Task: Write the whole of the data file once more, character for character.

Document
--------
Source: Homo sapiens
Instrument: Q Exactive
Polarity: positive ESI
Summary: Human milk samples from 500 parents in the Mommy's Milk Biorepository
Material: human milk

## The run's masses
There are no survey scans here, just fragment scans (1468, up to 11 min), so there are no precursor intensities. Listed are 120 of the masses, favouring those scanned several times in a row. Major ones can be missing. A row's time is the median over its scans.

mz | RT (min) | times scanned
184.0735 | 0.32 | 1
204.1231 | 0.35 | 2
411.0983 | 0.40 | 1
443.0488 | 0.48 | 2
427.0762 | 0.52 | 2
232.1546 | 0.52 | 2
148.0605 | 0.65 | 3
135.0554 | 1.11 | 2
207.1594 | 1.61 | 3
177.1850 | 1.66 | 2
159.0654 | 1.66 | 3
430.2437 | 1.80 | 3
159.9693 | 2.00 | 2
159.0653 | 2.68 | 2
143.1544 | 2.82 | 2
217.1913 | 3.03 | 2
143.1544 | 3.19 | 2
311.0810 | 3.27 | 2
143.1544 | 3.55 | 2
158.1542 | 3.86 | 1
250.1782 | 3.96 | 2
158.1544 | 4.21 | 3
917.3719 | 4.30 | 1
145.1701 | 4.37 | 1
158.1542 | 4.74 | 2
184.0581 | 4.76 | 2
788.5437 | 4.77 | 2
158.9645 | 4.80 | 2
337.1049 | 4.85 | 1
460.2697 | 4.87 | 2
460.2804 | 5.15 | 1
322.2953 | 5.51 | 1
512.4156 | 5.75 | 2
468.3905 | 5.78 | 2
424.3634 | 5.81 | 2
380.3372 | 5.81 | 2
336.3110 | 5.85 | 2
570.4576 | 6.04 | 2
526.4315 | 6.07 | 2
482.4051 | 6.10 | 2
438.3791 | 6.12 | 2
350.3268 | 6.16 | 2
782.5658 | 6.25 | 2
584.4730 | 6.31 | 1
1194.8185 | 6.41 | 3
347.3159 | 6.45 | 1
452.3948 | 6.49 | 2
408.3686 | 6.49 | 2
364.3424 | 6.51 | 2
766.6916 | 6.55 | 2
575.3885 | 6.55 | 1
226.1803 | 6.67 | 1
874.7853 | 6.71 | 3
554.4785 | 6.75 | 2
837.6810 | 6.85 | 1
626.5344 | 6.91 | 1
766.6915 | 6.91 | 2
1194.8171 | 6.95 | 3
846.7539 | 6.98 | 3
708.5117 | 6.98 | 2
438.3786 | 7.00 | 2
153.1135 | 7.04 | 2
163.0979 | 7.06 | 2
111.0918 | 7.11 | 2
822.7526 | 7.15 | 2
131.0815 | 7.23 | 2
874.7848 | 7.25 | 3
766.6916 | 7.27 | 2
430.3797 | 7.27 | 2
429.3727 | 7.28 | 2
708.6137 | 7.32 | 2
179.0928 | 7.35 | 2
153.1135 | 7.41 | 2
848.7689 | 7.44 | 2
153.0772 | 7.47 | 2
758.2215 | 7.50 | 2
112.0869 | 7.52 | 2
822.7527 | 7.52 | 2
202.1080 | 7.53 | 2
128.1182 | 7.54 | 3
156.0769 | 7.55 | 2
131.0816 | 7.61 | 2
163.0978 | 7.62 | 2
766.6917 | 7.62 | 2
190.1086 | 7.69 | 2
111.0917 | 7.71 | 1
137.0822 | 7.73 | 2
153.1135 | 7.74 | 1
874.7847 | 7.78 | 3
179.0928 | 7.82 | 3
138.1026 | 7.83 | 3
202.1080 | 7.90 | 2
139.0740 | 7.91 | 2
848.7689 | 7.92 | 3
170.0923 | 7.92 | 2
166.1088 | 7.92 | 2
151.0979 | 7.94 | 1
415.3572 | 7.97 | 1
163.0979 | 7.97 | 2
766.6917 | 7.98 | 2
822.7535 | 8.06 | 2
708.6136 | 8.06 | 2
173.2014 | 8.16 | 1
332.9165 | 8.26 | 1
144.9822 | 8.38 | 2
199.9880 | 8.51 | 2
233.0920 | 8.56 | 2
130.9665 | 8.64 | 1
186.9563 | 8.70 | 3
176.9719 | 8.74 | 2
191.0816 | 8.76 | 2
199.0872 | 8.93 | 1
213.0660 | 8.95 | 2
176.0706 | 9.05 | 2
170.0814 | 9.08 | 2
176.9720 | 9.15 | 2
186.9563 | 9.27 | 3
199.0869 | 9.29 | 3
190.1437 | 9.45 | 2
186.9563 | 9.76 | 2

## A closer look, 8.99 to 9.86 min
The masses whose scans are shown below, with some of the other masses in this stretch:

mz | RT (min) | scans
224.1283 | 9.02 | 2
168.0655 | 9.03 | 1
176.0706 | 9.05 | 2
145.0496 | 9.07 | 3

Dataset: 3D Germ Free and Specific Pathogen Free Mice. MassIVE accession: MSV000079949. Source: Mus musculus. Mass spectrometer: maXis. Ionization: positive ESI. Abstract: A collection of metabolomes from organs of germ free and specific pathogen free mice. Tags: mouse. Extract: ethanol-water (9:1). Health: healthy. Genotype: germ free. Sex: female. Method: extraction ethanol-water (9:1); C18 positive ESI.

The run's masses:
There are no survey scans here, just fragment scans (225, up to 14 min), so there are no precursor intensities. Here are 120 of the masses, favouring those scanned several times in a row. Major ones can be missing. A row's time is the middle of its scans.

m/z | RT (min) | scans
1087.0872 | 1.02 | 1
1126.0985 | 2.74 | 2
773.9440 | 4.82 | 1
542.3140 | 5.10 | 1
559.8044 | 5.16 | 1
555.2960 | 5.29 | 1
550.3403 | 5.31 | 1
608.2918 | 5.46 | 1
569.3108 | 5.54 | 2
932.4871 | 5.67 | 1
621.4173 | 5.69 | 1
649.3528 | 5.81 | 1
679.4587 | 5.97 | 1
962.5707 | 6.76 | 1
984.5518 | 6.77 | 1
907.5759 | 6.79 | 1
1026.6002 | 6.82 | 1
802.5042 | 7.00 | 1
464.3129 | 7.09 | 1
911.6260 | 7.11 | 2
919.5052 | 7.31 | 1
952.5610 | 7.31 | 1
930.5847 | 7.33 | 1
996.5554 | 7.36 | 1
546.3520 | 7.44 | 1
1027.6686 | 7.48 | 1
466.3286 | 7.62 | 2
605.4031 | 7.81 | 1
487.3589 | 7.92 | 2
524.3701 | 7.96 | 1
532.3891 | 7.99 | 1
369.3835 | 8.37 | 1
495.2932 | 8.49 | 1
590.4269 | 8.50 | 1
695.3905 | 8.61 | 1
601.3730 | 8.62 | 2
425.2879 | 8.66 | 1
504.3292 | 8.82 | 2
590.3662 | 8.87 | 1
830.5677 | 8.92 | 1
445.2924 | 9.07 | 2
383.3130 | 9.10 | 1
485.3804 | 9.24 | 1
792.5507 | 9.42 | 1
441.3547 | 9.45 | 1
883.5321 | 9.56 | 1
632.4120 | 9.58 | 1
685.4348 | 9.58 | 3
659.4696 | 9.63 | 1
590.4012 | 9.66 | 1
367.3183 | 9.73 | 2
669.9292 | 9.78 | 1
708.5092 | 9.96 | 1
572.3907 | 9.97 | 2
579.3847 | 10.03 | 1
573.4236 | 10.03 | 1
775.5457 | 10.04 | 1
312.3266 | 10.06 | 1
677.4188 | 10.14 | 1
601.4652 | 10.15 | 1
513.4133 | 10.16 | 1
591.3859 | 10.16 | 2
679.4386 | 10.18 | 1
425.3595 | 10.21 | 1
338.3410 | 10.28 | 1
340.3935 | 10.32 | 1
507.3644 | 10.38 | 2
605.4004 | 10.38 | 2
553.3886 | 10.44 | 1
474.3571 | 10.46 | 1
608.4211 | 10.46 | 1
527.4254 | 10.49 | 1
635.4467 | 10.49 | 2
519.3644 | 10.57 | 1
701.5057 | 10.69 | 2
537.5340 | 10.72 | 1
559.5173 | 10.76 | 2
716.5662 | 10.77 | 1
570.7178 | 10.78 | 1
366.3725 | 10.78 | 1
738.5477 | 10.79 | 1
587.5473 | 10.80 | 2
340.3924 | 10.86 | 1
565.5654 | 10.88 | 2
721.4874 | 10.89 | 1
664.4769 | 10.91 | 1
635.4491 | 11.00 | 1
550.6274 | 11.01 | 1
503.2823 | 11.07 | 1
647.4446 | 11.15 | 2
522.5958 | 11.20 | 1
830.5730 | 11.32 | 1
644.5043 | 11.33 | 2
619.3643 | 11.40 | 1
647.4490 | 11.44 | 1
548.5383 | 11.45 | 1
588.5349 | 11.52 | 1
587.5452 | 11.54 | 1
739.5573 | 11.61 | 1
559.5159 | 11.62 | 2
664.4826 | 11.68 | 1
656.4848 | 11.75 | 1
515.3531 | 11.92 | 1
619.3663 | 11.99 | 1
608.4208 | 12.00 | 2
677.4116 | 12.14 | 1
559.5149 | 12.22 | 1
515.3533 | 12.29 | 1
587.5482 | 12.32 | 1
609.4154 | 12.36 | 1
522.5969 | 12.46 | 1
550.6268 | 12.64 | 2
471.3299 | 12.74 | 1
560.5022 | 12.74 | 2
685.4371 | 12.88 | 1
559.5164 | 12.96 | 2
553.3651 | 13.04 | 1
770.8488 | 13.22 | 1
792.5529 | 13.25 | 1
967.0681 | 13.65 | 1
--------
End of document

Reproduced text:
Source: Homo sapiens
Instrument: Q Exactive
Polarity: positive ESI
Summary: Human milk samples from 500 parents in the Mommy's Milk Biorepository
Material: human milk

## The run's masses
There are no survey scans here, just fragment scans (1468, up to 11 min), so there are no precursor intensities. Listed are 120 of the masses, favouring those scanned several times in a row. Major ones can be missing. A row's time is the median over its scans.

mz | RT (min) | times scanned
184.0735 | 0.32 | 1
204.1231 | 0.35 | 2
411.0983 | 0.40 | 1
443.0488 | 0.48 | 2
427.0762 | 0.52 | 2
232.1546 | 0.52 | 2
148.0605 | 0.65 | 3
135.0554 | 1.11 | 2
207.1594 | 1.61 | 3
177.1850 | 1.66 | 2
159.0654 | 1.66 | 3
430.2437 | 1.80 | 3
159.9693 | 2.00 | 2
159.0653 | 2.68 | 2
143.1544 | 2.82 | 2
217.1913 | 3.03 | 2
143.1544 | 3.19 | 2
311.0810 | 3.27 | 2
143.1544 | 3.55 | 2
158.1542 | 3.86 | 1
250.1782 | 3.96 | 2
158.1544 | 4.21 | 3
917.3719 | 4.30 | 1
145.1701 | 4.37 | 1
158.1542 | 4.74 | 2
184.0581 | 4.76 | 2
788.5437 | 4.77 | 2
158.9645 | 4.80 | 2
337.1049 | 4.85 | 1
460.2697 | 4.87 | 2
460.2804 | 5.15 | 1
322.2953 | 5.51 | 1
512.4156 | 5.75 | 2
468.3905 | 5.78 | 2
424.3634 | 5.81 | 2
380.3372 | 5.81 | 2
336.3110 | 5.85 | 2
570.4576 | 6.04 | 2
526.4315 | 6.07 | 2
482.4051 | 6.10 | 2
438.3791 | 6.12 | 2
350.3268 | 6.16 | 2
782.5658 | 6.25 | 2
584.4730 | 6.31 | 1
1194.8185 | 6.41 | 3
347.3159 | 6.45 | 1
452.3948 | 6.49 | 2
408.3686 | 6.49 | 2
364.3424 | 6.51 | 2
766.6916 | 6.55 | 2
575.3885 | 6.55 | 1
226.1803 | 6.67 | 1
874.7853 | 6.71 | 3
554.4785 | 6.75 | 2
837.6810 | 6.85 | 1
626.5344 | 6.91 | 1
766.6915 | 6.91 | 2
1194.8171 | 6.95 | 3
846.7539 | 6.98 | 3
708.5117 | 6.98 | 2
438.3786 | 7.00 | 2
153.1135 | 7.04 | 2
163.0979 | 7.06 | 2
111.0918 | 7.11 | 2
822.7526 | 7.15 | 2
131.0815 | 7.23 | 2
874.7848 | 7.25 | 3
766.6916 | 7.27 | 2
430.3797 | 7.27 | 2
429.3727 | 7.28 | 2
708.6137 | 7.32 | 2
179.0928 | 7.35 | 2
153.1135 | 7.41 | 2
848.7689 | 7.44 | 2
153.0772 | 7.47 | 2
758.2215 | 7.50 | 2
112.0869 | 7.52 | 2
822.7527 | 7.52 | 2
202.1080 | 7.53 | 2
128.1182 | 7.54 | 3
156.0769 | 7.55 | 2
131.0816 | 7.61 | 2
163.0978 | 7.62 | 2
766.6917 | 7.62 | 2
190.1086 | 7.69 | 2
111.0917 | 7.71 | 1
137.0822 | 7.73 | 2
153.1135 | 7.74 | 1
874.7847 | 7.78 | 3
179.0928 | 7.82 | 3
138.1026 | 7.83 | 3
202.1080 | 7.90 | 2
139.0740 | 7.91 | 2
848.7689 | 7.92 | 3
170.0923 | 7.92 | 2
166.1088 | 7.92 | 2
151.0979 | 7.94 | 1
415.3572 | 7.97 | 1
163.0979 | 7.97 | 2
766.6917 | 7.98 | 2
822.7535 | 8.06 | 2
708.6136 | 8.06 | 2
173.2014 | 8.16 | 1
332.9165 | 8.26 | 1
144.9822 | 8.38 | 2
199.9880 | 8.51 | 2
233.0920 | 8.56 | 2
130.9665 | 8.64 | 1
186.9563 | 8.70 | 3
176.9719 | 8.74 | 2
191.0816 | 8.76 | 2
199.0872 | 8.93 | 1
213.0660 | 8.95 | 2
176.0706 | 9.05 | 2
170.0814 | 9.08 | 2
176.9720 | 9.15 | 2
186.9563 | 9.27 | 3
199.0869 | 9.29 | 3
190.1437 | 9.45 | 2
186.9563 | 9.76 | 2

## A closer look, 8.99 to 9.86 min
The masses whose scans are shown below, with some of the other masses in this stretch:

mz | RT (min) | scans
224.1283 | 9.02 | 2
168.0655 | 9.03 | 1
176.0706 | 9.05 | 2
145.0496 | 9.07 | 3

Dataset: 3D Germ Free and Specific Pathogen Free Mice. MassIVE accession: MSV000079949. Source: Mus musculus. Mass spectrometer: maXis. Ionization: positive ESI. Abstract: A collection of metabolomes from organs of germ free and specific pathogen free mice. Tags: mouse. Extract: ethanol-water (9:1). Health: healthy. Genotype: germ free. Sex: female. Method: extraction ethanol-water (9:1); C18 positive ESI.

The run's masses:
There are no survey scans here, just fragment scans (225, up to 14 min), so there are no precursor intensities. Here are 120 of the masses, favouring those scanned several times in a row. Major ones can be missing. A row's time is the middle of its scans.

m/z | RT (min) | scans
1087.0872 | 1.02 | 1
1126.0985 | 2.74 | 2
773.9440 | 4.82 | 1
542.3140 | 5.10 | 1
559.8044 | 5.16 | 1
555.2960 | 5.29 | 1
550.3403 | 5.31 | 1
608.2918 | 5.46 | 1
569.3108 | 5.54 | 2
932.4871 | 5.67 | 1
621.4173 | 5.69 | 1
649.3528 | 5.81 | 1
679.4587 | 5.97 | 1
962.5707 | 6.76 | 1
984.5518 | 6.77 | 1
907.5759 | 6.79 | 1
1026.6002 | 6.82 | 1
802.5042 | 7.00 | 1
464.3129 | 7.09 | 1
911.6260 | 7.11 | 2
919.5052 | 7.31 | 1
952.5610 | 7.31 | 1
930.5847 | 7.33 | 1
996.5554 | 7.36 | 1
546.3520 | 7.44 | 1
1027.6686 | 7.48 | 1
466.3286 | 7.62 | 2
605.4031 | 7.81 | 1
487.3589 | 7.92 | 2
524.3701 | 7.96 | 1
532.3891 | 7.99 | 1
369.3835 | 8.37 | 1
495.2932 | 8.49 | 1
590.4269 | 8.50 | 1
695.3905 | 8.61 | 1
601.3730 | 8.62 | 2
425.2879 | 8.66 | 1
504.3292 | 8.82 | 2
590.3662 | 8.87 | 1
830.5677 | 8.92 | 1
445.2924 | 9.07 | 2
383.3130 | 9.10 | 1
485.3804 | 9.24 | 1
792.5507 | 9.42 | 1
441.3547 | 9.45 | 1
883.5321 | 9.56 | 1
632.4120 | 9.58 | 1
685.4348 | 9.58 | 3
659.4696 | 9.63 | 1
590.4012 | 9.66 | 1
367.3183 | 9.73 | 2
669.9292 | 9.78 | 1
708.5092 | 9.96 | 1
572.3907 | 9.97 | 2
579.3847 | 10.03 | 1
573.4236 | 10.03 | 1
775.5457 | 10.04 | 1
312.3266 | 10.06 | 1
677.4188 | 10.14 | 1
601.4652 | 10.15 | 1
513.4133 | 10.16 | 1
591.3859 | 10.16 | 2
679.4386 | 10.18 | 1
425.3595 | 10.21 | 1
338.3410 | 10.28 | 1
340.3935 | 10.32 | 1
507.3644 | 10.38 | 2
605.4004 | 10.38 | 2
553.3886 | 10.44 | 1
474.3571 | 10.46 | 1
608.4211 | 10.46 | 1
527.4254 | 10.49 | 1
635.4467 | 10.49 | 2
519.3644 | 10.57 | 1
701.5057 | 10.69 | 2
537.5340 | 10.72 | 1
559.5173 | 10.76 | 2
716.5662 | 10.77 | 1
570.7178 | 10.78 | 1
366.3725 | 10.78 | 1
738.5477 | 10.79 | 1
587.5473 | 10.80 | 2
340.3924 | 10.86 | 1
565.5654 | 10.88 | 2
721.4874 | 10.89 | 1
664.4769 | 10.91 | 1
635.4491 | 11.00 | 1
550.6274 | 11.01 | 1
503.2823 | 11.07 | 1
647.4446 | 11.15 | 2
522.5958 | 11.20 | 1
830.5730 | 11.32 | 1
644.5043 | 11.33 | 2
619.3643 | 11.40 | 1
647.4490 | 11.44 | 1
548.5383 | 11.45 | 1
588.5349 | 11.52 | 1
587.5452 | 11.54 | 1
739.5573 | 11.61 | 1
559.5159 | 11.62 | 2
664.4826 | 11.68 | 1
656.4848 | 11.75 | 1
515.3531 | 11.92 | 1
619.3663 | 11.99 | 1
608.4208 | 12.00 | 2
677.4116 | 12.14 | 1
559.5149 | 12.22 | 1
515.3533 | 12.29 | 1
587.5482 | 12.32 | 1
609.4154 | 12.36 | 1
522.5969 | 12.46 | 1
550.6268 | 12.64 | 2
471.3299 | 12.74 | 1
560.5022 | 12.74 | 2
685.4371 | 12.88 | 1
559.5164 | 12.96 | 2
553.3651 | 13.04 | 1
770.8488 | 13.22 | 1
792.5529 | 13.25 | 1
967.0681 | 13.65 | 1